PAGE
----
WASHINGTON, D.C. – The looming sequester threatens the economic recovery and Ohio’s most vulnerable citizens. Appearing on MSNBC, Congresswoman Kaptur expressed hope that Ohio Gov. John R. Kasich would help convince Speaker John Boehner to negotiate a balanced agreement and avert the damage of the sequester.


Congresswoman Kaptur explained that sequestration directly threatens an important research mission at NASA Glenn Research Center in Brook Park.  She said the cryogenic propellant program, one of Glenn’s two major missions, is vulnerable to the impact of the sequester.


“We think we’re going to lose the cryogenic hydrogen program,” if sequestration takes effect, Congresswoman Kaptur said.  Also, at least some construction projects at the Brook Park facility will be scrapped to the detriment of the local economy.


Congresswoman Kaptur, a member of the Appropriations defense subcommittee, said Ohio stands to lose thousands of defense-related jobs to sequestration, at least temporarily, including more than 26,000 personnel at Wright-Patterson Air Force Base near Dayton and National Guard and Reserve facilities across the state.


“…We are a state that is crawling its way forward to recovery.  We don’t need more job loss or underinvestment…” Kaptur said.


She questioned why, with “so many loopholes in the tax code,” disabled children, senior citizens and unemployed workers should “pay the price for those that are offshoring jobs and not paying their fair share of the load?”


Congresswoman Kaptur, a senior member of the House Appropriations Committee, appeared as a guest on “The ED Show” along with colleagues John Garamendi (CA-3) and Keith Ellison (MN-5).


“Why should the unemployed in Ohio or anywhere have their unemployment benefits cut by nine to 11 percent? We’re talking about millions of Americans who are living at the edge. And our senior citizens who are going to have their nutrition programs cut.  In Ohio, three quarters of a million dollars cut out of those programs.  What are they going to do, give them fewer green beans?” she said.


“The Republicans, at least this particular group, care more about manufacturing crises than manufacturing jobs. And we have to hold the line. We know that there’s a lot of ill will toward the president: he won the election.  And what they’re trying to do, though, is to stop his program in its tracks because they’re not satisfied with what happened last November. But they shouldn’t do this to the American people.”




The Obama Administration has outlined demonstrated widespread impact to Ohio communities:

·         Military Readiness: Approximately 26,000 civilian Department of Defense employees could be furloughed in Ohio, reducing gross pay by approximately $161.4 million in total. Funding for Army base operations would be cut by approximately $1.9 million in Ohio and Air Force operations by approximately $3 million.

·         Teachers and Schools:  Ohio stands to lose approximately $25.1 million for primary and secondary education, putting at risk approximately 350 teacher and aide jobs. In addition, approximately 34,000 fewer students would be served and approximately 100 fewer schools would receive funding.

·         Education for Children with Disabilities: Ohio also will lose approximately $22 million in funds for approximately 270 teachers, aides, and staff who help children with disabilities.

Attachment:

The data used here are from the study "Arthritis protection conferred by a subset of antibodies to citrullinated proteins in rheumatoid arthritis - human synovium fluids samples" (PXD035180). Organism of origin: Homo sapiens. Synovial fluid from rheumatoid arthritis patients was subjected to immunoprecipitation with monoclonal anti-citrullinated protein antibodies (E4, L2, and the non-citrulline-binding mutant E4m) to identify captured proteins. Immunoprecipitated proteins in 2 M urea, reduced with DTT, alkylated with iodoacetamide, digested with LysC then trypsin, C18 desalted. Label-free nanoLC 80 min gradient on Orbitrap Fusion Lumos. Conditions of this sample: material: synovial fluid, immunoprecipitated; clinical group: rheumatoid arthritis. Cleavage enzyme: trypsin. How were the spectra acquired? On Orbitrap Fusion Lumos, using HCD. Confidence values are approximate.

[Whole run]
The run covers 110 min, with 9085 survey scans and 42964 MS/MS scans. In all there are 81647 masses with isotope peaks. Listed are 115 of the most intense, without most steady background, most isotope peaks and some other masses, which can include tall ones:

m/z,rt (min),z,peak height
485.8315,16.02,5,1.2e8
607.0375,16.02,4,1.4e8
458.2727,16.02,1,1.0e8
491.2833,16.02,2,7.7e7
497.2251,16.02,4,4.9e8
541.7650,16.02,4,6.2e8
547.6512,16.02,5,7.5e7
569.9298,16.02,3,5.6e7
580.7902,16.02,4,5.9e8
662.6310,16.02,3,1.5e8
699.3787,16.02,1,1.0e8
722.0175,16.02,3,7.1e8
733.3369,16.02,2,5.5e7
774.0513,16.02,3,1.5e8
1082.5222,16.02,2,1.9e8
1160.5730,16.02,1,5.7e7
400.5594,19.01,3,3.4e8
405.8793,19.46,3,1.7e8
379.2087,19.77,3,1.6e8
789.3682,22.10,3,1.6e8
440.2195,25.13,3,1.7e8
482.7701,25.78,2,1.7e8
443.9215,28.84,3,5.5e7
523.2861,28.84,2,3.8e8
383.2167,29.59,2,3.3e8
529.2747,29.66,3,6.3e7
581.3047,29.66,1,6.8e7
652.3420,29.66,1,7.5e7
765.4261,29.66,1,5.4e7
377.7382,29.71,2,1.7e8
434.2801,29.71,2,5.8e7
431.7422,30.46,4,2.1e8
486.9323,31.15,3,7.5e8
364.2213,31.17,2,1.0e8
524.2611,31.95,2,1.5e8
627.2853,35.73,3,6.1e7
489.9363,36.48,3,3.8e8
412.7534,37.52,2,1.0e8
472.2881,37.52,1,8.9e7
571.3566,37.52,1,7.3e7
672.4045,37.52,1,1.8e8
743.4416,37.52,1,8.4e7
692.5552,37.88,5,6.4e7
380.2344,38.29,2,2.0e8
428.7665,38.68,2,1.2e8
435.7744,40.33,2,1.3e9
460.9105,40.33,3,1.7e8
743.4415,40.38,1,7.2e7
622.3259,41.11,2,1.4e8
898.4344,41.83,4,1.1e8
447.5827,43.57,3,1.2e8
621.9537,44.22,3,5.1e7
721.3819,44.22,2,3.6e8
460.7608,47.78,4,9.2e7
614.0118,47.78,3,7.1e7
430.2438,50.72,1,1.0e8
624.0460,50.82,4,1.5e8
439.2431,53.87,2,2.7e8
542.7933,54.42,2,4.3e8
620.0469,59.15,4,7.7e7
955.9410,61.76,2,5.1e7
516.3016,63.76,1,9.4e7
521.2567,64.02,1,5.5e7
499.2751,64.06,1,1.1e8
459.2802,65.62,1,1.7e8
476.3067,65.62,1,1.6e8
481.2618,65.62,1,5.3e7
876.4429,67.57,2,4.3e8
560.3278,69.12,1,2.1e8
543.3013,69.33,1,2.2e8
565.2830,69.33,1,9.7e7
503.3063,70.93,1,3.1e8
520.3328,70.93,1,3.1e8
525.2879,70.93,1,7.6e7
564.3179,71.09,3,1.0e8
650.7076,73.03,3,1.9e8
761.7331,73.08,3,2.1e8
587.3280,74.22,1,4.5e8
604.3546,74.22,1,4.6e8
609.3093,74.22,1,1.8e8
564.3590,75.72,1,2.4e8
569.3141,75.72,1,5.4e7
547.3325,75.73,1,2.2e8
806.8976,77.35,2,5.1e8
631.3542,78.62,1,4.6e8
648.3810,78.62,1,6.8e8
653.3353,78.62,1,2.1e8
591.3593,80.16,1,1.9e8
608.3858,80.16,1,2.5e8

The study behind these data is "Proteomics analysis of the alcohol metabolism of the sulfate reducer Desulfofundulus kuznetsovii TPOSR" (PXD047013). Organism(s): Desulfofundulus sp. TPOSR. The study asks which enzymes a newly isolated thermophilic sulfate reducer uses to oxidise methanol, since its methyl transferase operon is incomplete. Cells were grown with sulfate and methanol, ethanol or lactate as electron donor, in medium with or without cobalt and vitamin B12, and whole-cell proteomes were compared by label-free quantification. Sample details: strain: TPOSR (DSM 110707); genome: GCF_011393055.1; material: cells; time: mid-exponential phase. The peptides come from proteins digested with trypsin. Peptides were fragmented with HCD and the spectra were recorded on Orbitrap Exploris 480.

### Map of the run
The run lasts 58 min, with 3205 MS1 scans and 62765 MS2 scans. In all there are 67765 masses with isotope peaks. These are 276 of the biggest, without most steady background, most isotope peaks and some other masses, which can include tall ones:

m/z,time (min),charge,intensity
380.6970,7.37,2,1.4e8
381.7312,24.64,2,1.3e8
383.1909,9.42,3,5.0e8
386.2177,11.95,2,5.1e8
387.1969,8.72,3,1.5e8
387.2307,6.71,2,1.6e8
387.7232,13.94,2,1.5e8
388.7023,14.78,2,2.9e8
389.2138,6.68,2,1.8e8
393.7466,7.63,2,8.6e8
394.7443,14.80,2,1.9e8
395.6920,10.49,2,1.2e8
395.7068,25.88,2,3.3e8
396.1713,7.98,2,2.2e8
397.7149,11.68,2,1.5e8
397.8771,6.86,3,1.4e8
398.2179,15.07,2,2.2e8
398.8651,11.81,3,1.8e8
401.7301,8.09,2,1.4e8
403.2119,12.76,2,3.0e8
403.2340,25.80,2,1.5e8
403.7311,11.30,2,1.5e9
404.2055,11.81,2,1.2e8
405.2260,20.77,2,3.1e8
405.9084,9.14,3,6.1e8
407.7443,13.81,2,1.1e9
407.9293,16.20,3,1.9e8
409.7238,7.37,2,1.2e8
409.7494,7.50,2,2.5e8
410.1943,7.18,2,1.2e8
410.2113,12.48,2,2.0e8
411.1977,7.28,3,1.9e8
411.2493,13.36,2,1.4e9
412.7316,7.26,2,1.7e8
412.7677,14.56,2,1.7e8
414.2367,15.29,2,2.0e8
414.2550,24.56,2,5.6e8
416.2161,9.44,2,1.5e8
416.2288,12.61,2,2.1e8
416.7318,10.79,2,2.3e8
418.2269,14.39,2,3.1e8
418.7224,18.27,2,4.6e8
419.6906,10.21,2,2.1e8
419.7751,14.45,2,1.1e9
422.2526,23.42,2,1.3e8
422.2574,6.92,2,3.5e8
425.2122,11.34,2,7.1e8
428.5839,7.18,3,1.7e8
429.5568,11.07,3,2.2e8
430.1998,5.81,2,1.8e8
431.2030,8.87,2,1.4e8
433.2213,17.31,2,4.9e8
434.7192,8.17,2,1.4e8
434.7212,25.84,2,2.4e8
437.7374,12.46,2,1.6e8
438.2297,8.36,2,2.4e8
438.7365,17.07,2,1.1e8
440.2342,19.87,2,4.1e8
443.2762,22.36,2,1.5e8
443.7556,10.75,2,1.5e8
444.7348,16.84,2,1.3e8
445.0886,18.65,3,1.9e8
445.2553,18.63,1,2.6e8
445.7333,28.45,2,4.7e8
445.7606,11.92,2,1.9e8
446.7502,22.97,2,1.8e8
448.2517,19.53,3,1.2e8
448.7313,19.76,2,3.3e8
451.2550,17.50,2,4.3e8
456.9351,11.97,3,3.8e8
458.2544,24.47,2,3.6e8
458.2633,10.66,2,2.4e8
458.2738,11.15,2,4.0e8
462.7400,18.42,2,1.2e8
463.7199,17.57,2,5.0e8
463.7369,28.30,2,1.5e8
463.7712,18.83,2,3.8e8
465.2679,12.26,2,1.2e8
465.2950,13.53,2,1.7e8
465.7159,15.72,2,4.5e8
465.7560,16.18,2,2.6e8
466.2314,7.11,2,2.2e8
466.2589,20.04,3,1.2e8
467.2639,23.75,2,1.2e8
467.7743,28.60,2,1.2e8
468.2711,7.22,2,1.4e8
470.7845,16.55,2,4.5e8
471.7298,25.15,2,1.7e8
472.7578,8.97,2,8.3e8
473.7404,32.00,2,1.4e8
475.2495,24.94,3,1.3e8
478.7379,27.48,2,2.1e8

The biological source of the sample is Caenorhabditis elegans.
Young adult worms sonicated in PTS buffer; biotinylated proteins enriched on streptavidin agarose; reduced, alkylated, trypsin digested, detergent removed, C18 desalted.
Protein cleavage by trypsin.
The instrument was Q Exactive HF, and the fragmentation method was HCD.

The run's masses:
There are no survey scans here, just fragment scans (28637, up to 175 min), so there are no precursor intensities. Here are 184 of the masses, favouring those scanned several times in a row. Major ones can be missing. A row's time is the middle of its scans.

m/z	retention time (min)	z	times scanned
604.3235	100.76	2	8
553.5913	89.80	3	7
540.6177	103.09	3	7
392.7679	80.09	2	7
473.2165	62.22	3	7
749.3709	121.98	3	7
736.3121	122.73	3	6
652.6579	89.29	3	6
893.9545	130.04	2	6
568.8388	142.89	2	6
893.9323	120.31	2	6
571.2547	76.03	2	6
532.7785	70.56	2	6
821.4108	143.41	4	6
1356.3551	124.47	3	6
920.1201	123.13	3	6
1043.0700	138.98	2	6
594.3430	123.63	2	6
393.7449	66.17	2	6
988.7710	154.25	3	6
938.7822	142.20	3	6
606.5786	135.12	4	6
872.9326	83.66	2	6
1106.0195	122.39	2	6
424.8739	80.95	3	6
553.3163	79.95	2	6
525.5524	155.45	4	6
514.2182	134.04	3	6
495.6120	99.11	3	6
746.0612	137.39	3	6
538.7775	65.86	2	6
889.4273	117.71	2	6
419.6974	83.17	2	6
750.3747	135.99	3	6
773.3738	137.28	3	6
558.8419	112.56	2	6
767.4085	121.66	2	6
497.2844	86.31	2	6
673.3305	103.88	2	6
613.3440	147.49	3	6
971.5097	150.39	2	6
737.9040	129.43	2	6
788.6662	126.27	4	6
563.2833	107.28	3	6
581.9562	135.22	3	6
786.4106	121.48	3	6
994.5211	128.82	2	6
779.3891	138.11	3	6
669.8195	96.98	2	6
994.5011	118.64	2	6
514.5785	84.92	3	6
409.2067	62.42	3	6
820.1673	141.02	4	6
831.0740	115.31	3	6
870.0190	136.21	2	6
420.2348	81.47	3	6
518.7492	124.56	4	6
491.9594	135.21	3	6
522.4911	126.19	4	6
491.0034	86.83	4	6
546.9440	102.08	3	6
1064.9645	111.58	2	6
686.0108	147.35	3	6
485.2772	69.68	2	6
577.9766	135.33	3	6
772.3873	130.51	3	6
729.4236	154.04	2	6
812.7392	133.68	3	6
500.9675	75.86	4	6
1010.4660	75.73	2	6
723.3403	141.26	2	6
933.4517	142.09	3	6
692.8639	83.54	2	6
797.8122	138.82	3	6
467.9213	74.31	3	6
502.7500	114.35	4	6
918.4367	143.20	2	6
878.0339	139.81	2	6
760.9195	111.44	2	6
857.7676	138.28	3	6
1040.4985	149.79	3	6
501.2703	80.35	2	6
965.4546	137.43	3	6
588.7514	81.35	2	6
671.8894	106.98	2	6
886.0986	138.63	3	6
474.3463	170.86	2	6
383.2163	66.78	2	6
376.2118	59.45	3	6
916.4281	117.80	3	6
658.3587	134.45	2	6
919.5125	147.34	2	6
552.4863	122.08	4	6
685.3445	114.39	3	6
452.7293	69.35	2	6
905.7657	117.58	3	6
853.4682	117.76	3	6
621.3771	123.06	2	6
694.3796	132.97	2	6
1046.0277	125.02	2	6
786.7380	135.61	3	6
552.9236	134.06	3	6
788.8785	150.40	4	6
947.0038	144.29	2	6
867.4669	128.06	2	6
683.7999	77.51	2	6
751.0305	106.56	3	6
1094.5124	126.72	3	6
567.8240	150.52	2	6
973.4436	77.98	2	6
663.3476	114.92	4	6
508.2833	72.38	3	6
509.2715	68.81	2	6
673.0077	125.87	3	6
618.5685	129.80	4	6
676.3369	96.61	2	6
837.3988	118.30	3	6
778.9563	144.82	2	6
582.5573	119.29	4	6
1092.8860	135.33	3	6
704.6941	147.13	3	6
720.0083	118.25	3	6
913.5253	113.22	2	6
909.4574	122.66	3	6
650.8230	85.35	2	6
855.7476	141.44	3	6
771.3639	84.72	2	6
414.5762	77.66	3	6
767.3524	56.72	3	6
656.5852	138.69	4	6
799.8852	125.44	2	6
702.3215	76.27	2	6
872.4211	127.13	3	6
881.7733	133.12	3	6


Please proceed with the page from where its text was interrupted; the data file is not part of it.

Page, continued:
·         College Aid and Work-Study Jobs: Approximately 3, 320 fewer low-income students in Ohio would receive aid to help them finance the costs of college and approximately 1,450 fewer students will get work-study jobs that help them pay for college.

·         Head Start: Head Start and Early Head Start services would be eliminated for approximately 2,500 children in Ohio, reducing access to critical early education.

·         Law Enforcement and Public Safety:  Ohio will lose approximately $455,000 in Justice Assistance Grants that support law enforcement, prosecution and courts, crime prevention and education, corrections and community corrections, drug treatment and enforcement, and crime victim and witness initiatives.

·         Job Search Assistance: Ohio will lose approximately $1,786,000 in funding for job search assistance, referral and placement, meaning approximately 57,100 fewer people will get the help and skills they need to find employment.

·         Child Care:  Up to 800 disadvantaged and vulnerable children could lose access to child care, which is also essential for working parents to hold down a job.

·         Vaccines for Children:  A funding cut of approximately $344,000 would translate into approximately 5,040 vaccines for Ohio children to protect against diseases such as measles, mumps, rubella, tetanus, whooping cough, influenza, and Hepatitis B.

·         Violence Against Women Grants: Ohio could lose up to $245,000 in funds to provide services to victims of domestic violence, resulting in up to 900 fewer victims being served. 

·         Nutrition for Seniors: Ohio would lose approximately $823,000 in funds for meals for seniors.

·         Protections for Clean Air and Clean Water: Ohio would lose approximately $6.8 million in funding to ensure clean water and air quality and prevent pesticide and hazardous waste pollution.

·         Public Health: Ohio would lose approximately $1.1 million to upgrade response to public health threats such as infectious diseases, natural disasters, and biological, chemical, nuclear, and radiological disasters. In addition, Ohio will lose about $3.3 million in grants to help prevent and treat substance abuse, resulting in approximately 4,200 fewer admissions to substance abuse programs. And the Ohio Department of Health will lose approximately $302,000 in approximately 7,600 fewer HIV tests.